UAFS to Host National Science Foundation Grant Workshop

Illustration from the National Science Foundation depicting different scientific focuses emerging from a globe
The NSF transforms the world through science.
Credit: Nicolle Rager Fuller, National Science Foundation

The University of Arkansas - Fort Smith will partner with the Arkansas INBRE Program to bring the National Science Foundation Grant-Writing Workshop to Fort Smith Tuesday, Jan. 14,  welcoming researchers from across the state to learn from some of the NSF’s leading experts.

 

This workshop is the first event of its kind at UAFS and will feature instruction on the grant review process, best practices for writing competitive proposals, and how to maximize funding opportunities through interdisciplinary and cross-cut funding from NSF program directors Dr. Stephanie E. August and Dr. Ellen M. Carpenter.

 

“The National Science Foundation is the premier source of federal funding for basic and applied scientific research,” said Dr. Ron Darbeau, dean of the College of Science, Technology, Engineering, and Mathematics at UAFS. "Their support for the enterprise of STEM goes well beyond competitive funding and reaches into attracting and engaging new pioneers, enhancing the skills of current scientists and advocating for STEM in tackling a myriad of challenges that confront our human family. We are grateful to Central Christian Church for providing their wonderful venue and to INBRE and the UAFS Foundation for the financial support that allowed us to host the event free of charge to participants.”

 

The NSF receives approximately 40,000 proposals each year, of which 11,000 are funded through grants and cooperative agreements. More than 2,000 colleges, universities, K-12 school systems, businesses, informal science organizations and other research organizations throughout the United States receive funds through the NSF, which accounts for about one-fourth of federal support to academic institutions for basic research.

 

“We are excited to host this workshop aimed at enhancing grantsmanship at institutions of higher education in Arkansas and Oklahoma and fostering collaborations among institutions across borders,” said Darbeau added. “We are thrilled by the robust response from the 80 attendees from the 17 colleges and universities represented as well as from the Arkansas STEM Coalition.”

 

Representatives from North Arkansas College, the University of Arkansas STEM Center for Math, Science and Education, the University of Central Arkansas, the Arkansas STEM Coalition, Southern Arkansas University Tech, University of Arkansas at Rich Mountain, Arkansas Tech University, East Central University, the University of Arkansas at Monticello, Langston University, Philander Smith College, Mid-America Christian University and Ouachita Baptist University will join UAFS in attendance.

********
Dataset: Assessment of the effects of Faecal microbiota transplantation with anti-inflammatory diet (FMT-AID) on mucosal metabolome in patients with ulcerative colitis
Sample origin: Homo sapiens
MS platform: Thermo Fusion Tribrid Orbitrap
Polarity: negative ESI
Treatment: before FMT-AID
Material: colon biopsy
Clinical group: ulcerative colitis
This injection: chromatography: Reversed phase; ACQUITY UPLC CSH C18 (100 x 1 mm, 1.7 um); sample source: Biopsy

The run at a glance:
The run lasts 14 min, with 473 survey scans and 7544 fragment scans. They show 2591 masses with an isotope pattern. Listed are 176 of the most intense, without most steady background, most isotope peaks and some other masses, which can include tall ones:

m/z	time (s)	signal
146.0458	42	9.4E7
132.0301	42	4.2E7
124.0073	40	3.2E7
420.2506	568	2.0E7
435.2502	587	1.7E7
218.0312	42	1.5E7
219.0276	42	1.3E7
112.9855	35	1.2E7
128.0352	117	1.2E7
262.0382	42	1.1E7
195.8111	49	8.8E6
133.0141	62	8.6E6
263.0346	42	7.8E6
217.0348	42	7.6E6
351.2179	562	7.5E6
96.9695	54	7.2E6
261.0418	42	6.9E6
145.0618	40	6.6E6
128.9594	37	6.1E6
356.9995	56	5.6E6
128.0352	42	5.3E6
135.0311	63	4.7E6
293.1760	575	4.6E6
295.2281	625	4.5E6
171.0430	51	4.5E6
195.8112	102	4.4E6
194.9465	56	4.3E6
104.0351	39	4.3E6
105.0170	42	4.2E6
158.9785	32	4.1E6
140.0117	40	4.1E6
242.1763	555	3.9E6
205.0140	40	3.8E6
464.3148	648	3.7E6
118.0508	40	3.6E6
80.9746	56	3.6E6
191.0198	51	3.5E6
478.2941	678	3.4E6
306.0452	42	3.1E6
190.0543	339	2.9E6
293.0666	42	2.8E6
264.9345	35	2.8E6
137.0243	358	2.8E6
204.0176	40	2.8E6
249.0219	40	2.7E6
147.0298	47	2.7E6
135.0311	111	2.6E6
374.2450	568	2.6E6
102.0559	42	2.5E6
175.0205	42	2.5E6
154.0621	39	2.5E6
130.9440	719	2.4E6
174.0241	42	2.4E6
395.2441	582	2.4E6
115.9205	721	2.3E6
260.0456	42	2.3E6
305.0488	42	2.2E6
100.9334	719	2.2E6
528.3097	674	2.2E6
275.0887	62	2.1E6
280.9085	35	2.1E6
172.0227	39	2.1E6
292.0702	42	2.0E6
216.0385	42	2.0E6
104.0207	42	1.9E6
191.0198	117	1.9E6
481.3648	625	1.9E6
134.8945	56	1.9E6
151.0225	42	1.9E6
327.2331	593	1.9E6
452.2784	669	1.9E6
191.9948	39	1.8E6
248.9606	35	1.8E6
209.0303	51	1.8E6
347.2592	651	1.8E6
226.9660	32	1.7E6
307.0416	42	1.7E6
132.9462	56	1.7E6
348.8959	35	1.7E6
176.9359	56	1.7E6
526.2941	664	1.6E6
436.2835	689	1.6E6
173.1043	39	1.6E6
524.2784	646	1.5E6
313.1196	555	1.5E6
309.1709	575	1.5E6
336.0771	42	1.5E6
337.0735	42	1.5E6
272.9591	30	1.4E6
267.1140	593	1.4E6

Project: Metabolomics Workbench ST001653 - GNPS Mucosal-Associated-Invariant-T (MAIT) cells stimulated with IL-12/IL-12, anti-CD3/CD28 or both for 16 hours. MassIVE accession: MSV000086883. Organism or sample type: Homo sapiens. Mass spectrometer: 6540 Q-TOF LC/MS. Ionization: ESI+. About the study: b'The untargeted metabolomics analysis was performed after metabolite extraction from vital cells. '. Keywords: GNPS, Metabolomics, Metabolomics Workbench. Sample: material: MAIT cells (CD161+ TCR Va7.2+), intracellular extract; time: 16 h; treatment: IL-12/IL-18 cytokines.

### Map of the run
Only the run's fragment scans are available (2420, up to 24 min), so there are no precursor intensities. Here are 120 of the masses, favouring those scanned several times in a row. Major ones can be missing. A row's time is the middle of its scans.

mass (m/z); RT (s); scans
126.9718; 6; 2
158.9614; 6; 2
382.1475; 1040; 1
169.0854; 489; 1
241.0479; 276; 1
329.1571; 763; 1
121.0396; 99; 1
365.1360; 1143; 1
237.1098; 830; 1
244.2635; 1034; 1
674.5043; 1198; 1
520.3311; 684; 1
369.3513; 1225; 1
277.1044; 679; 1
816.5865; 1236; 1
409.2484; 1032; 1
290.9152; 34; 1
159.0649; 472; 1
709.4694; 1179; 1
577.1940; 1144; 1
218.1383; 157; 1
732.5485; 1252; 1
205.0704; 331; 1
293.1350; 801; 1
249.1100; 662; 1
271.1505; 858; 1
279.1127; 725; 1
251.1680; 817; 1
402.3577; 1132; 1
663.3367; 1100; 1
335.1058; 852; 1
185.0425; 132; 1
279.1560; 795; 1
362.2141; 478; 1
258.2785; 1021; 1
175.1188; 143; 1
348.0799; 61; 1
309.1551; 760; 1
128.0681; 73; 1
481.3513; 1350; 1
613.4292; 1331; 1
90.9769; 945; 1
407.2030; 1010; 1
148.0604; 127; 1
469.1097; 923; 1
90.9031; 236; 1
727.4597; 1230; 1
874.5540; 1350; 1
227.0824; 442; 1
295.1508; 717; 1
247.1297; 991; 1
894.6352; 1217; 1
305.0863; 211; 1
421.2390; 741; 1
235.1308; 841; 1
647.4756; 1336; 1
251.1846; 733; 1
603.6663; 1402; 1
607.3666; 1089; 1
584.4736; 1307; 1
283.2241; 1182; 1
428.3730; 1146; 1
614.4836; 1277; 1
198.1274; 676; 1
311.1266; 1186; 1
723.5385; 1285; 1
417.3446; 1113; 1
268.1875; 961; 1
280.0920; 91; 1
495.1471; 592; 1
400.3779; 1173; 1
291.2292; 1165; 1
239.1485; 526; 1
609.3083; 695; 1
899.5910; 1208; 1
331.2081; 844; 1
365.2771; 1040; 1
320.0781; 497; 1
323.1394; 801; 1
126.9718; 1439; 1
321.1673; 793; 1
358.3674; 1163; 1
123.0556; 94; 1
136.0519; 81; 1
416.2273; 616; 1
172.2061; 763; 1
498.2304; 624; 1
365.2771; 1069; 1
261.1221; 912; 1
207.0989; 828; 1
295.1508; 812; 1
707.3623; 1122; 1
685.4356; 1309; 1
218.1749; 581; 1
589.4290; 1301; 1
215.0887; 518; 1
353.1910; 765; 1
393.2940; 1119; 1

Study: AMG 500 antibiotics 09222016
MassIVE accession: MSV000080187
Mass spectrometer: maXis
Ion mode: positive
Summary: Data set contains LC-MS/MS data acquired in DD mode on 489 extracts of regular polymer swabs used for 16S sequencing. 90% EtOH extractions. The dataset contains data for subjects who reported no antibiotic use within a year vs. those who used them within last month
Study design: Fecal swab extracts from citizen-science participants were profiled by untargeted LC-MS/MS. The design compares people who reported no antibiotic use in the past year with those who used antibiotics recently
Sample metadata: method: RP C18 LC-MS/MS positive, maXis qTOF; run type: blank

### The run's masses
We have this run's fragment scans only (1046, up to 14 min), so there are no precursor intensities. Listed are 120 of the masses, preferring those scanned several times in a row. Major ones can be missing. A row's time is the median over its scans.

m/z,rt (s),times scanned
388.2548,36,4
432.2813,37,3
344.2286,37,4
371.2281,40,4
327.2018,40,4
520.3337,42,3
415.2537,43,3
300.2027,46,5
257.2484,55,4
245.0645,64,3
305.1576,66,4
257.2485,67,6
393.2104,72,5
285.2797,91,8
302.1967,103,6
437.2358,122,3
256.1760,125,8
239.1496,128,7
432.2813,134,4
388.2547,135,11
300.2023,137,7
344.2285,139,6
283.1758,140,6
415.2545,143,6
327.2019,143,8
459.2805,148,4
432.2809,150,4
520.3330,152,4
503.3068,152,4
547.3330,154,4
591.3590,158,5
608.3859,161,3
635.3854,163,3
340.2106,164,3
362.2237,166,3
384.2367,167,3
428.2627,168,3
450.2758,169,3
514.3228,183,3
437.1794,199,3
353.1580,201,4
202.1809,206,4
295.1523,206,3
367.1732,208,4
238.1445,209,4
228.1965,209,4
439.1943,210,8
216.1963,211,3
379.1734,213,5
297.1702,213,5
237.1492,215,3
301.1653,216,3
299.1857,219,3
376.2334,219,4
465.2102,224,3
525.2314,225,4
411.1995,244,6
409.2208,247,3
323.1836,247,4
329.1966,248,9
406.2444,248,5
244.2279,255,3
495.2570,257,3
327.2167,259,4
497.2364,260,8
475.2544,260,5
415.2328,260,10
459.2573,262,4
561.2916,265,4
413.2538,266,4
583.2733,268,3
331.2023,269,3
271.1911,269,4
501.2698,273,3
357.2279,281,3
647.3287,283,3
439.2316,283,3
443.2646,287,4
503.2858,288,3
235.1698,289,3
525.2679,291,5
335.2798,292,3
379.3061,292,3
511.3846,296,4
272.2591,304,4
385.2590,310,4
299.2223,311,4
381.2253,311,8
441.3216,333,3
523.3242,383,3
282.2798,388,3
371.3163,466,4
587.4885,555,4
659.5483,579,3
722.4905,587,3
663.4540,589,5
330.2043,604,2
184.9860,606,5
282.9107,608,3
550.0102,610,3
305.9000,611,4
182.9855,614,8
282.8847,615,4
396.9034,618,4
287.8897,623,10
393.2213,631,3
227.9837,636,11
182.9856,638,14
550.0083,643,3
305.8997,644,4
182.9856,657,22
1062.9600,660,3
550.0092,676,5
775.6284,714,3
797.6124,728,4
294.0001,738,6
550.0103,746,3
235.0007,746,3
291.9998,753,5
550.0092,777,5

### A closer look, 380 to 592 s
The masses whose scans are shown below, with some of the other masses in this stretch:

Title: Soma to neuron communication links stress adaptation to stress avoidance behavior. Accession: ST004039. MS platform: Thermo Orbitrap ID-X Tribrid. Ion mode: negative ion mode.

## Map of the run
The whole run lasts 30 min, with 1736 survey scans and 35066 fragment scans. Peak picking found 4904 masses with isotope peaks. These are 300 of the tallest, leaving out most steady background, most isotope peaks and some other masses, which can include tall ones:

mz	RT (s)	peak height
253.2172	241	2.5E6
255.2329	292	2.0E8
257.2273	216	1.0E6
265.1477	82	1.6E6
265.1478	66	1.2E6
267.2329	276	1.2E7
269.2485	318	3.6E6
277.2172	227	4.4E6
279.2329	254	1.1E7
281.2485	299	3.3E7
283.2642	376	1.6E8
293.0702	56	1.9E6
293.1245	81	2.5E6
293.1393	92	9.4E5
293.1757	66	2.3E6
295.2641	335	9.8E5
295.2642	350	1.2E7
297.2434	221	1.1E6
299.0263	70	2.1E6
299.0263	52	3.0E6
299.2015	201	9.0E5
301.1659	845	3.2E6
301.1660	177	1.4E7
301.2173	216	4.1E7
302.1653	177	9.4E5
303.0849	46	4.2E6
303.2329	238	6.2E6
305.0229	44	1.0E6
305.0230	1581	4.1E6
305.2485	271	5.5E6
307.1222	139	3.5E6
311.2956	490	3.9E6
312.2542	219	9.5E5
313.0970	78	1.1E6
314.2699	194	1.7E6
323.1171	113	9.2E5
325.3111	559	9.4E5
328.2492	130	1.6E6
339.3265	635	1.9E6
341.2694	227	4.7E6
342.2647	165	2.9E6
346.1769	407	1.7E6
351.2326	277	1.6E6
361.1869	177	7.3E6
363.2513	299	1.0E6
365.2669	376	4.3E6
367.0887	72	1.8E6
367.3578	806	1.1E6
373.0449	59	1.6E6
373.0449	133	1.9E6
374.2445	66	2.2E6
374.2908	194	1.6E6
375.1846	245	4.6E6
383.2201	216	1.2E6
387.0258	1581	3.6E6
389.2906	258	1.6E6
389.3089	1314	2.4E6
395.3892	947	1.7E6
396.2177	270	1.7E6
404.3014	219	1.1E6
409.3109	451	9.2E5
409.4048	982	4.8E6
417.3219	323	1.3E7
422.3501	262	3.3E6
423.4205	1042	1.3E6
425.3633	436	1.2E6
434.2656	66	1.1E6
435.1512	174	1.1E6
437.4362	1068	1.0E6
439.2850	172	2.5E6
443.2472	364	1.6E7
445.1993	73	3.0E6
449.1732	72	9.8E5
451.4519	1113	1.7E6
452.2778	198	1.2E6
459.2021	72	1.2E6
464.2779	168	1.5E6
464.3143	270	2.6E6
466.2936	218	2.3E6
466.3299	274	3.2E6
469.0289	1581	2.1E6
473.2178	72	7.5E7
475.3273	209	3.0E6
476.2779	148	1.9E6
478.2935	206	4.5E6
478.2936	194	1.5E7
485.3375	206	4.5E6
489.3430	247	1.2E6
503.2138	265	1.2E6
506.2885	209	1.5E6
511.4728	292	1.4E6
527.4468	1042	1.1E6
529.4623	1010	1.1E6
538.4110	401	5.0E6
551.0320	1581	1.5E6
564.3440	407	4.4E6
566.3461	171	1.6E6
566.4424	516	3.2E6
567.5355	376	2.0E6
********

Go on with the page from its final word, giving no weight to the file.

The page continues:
The workshop is the culmination of more than a year of planning by the faculty and administration in the College of STEM. “This workshop reflects our focus on academic excellence and belief in the power of collaboration,” said Dr. Georgia Hale, provost and vice chancellor of academic affairs at UAFS. “Our featured speakers bring a wealth of expertise in the grant writing process and in the research process itself, and we are honored to bring their knowledge to such an accomplished field of attendees.”

 

Dr. Carpenter earned her Ph.D. in neurobiology from the University of Chicago in 1988, where she worked with Dr. Margaret Hollyday on cellular regulation of neuronal growth. She was a postdoctoral researcher at the University of Utah, where she worked with Nobel Prize winner Dr. Mario Capecchi on his studies examining gene regulation of embryonic development and patterning. She served as a professor in the Department of Psychiatry and Biobehavioral Sciences at the University of California, Los Angeles as well as chair of the Neuroscience Interdepartmental Program and director of outreach for the Brain Research Institute. Her research addressed transcription factor regulation and cell signaling in embryonic brain development and cell migration. She is presently a program director in the Division of Undergraduate Education at the National Science Foundation where she serves as the lead program officer for the Improving Undergraduate STEM Education (IUSE) and Accelerating Discovery programs and as a contributing  program officer for the HSI Program, the NSF Scholarships for STEM (S-STEM) Program, the Neural and Cognitive Science Program and the Understanding the Rules of Life: Synthetic Cell Program.

 

Dr. August is a program director in NSF’s Division of Undergraduate Education and a professor of computer science at Loyola Marymount University in Los Angeles. She is an active member of the working group for the Future of Work at the Human-Technology Frontier. She has served as department director of graduate studies and special assistant to the chief academic officer for graduate studies at LMU. Previously she was a staff engineer at Hughes Aircraft Company. Her interests include online interactive digital and virtual learning environments, infusing other disciplines with computing concepts and understanding how STEM education will evolve in the coming years. She is also interested in computational models of reasoning by analogy and exploring the boundaries between people and machines, and looks forward to the day when a machine can read a novel and understand the symbolism in it. She earned her B.A. in Slavic languages and M.S. and Ph.D. in computer science from the University of California, Los Angeles.

 

 

 

 

Credits: 
Rachel Rodemann Putman
Photo Credits: 
Credit: Nicolle Rager Fuller, National Science Foundation
Date Posted: 
Friday, January 10, 2020
Source URL: 
https://news.uafs.edu/0
Story ID: 
5211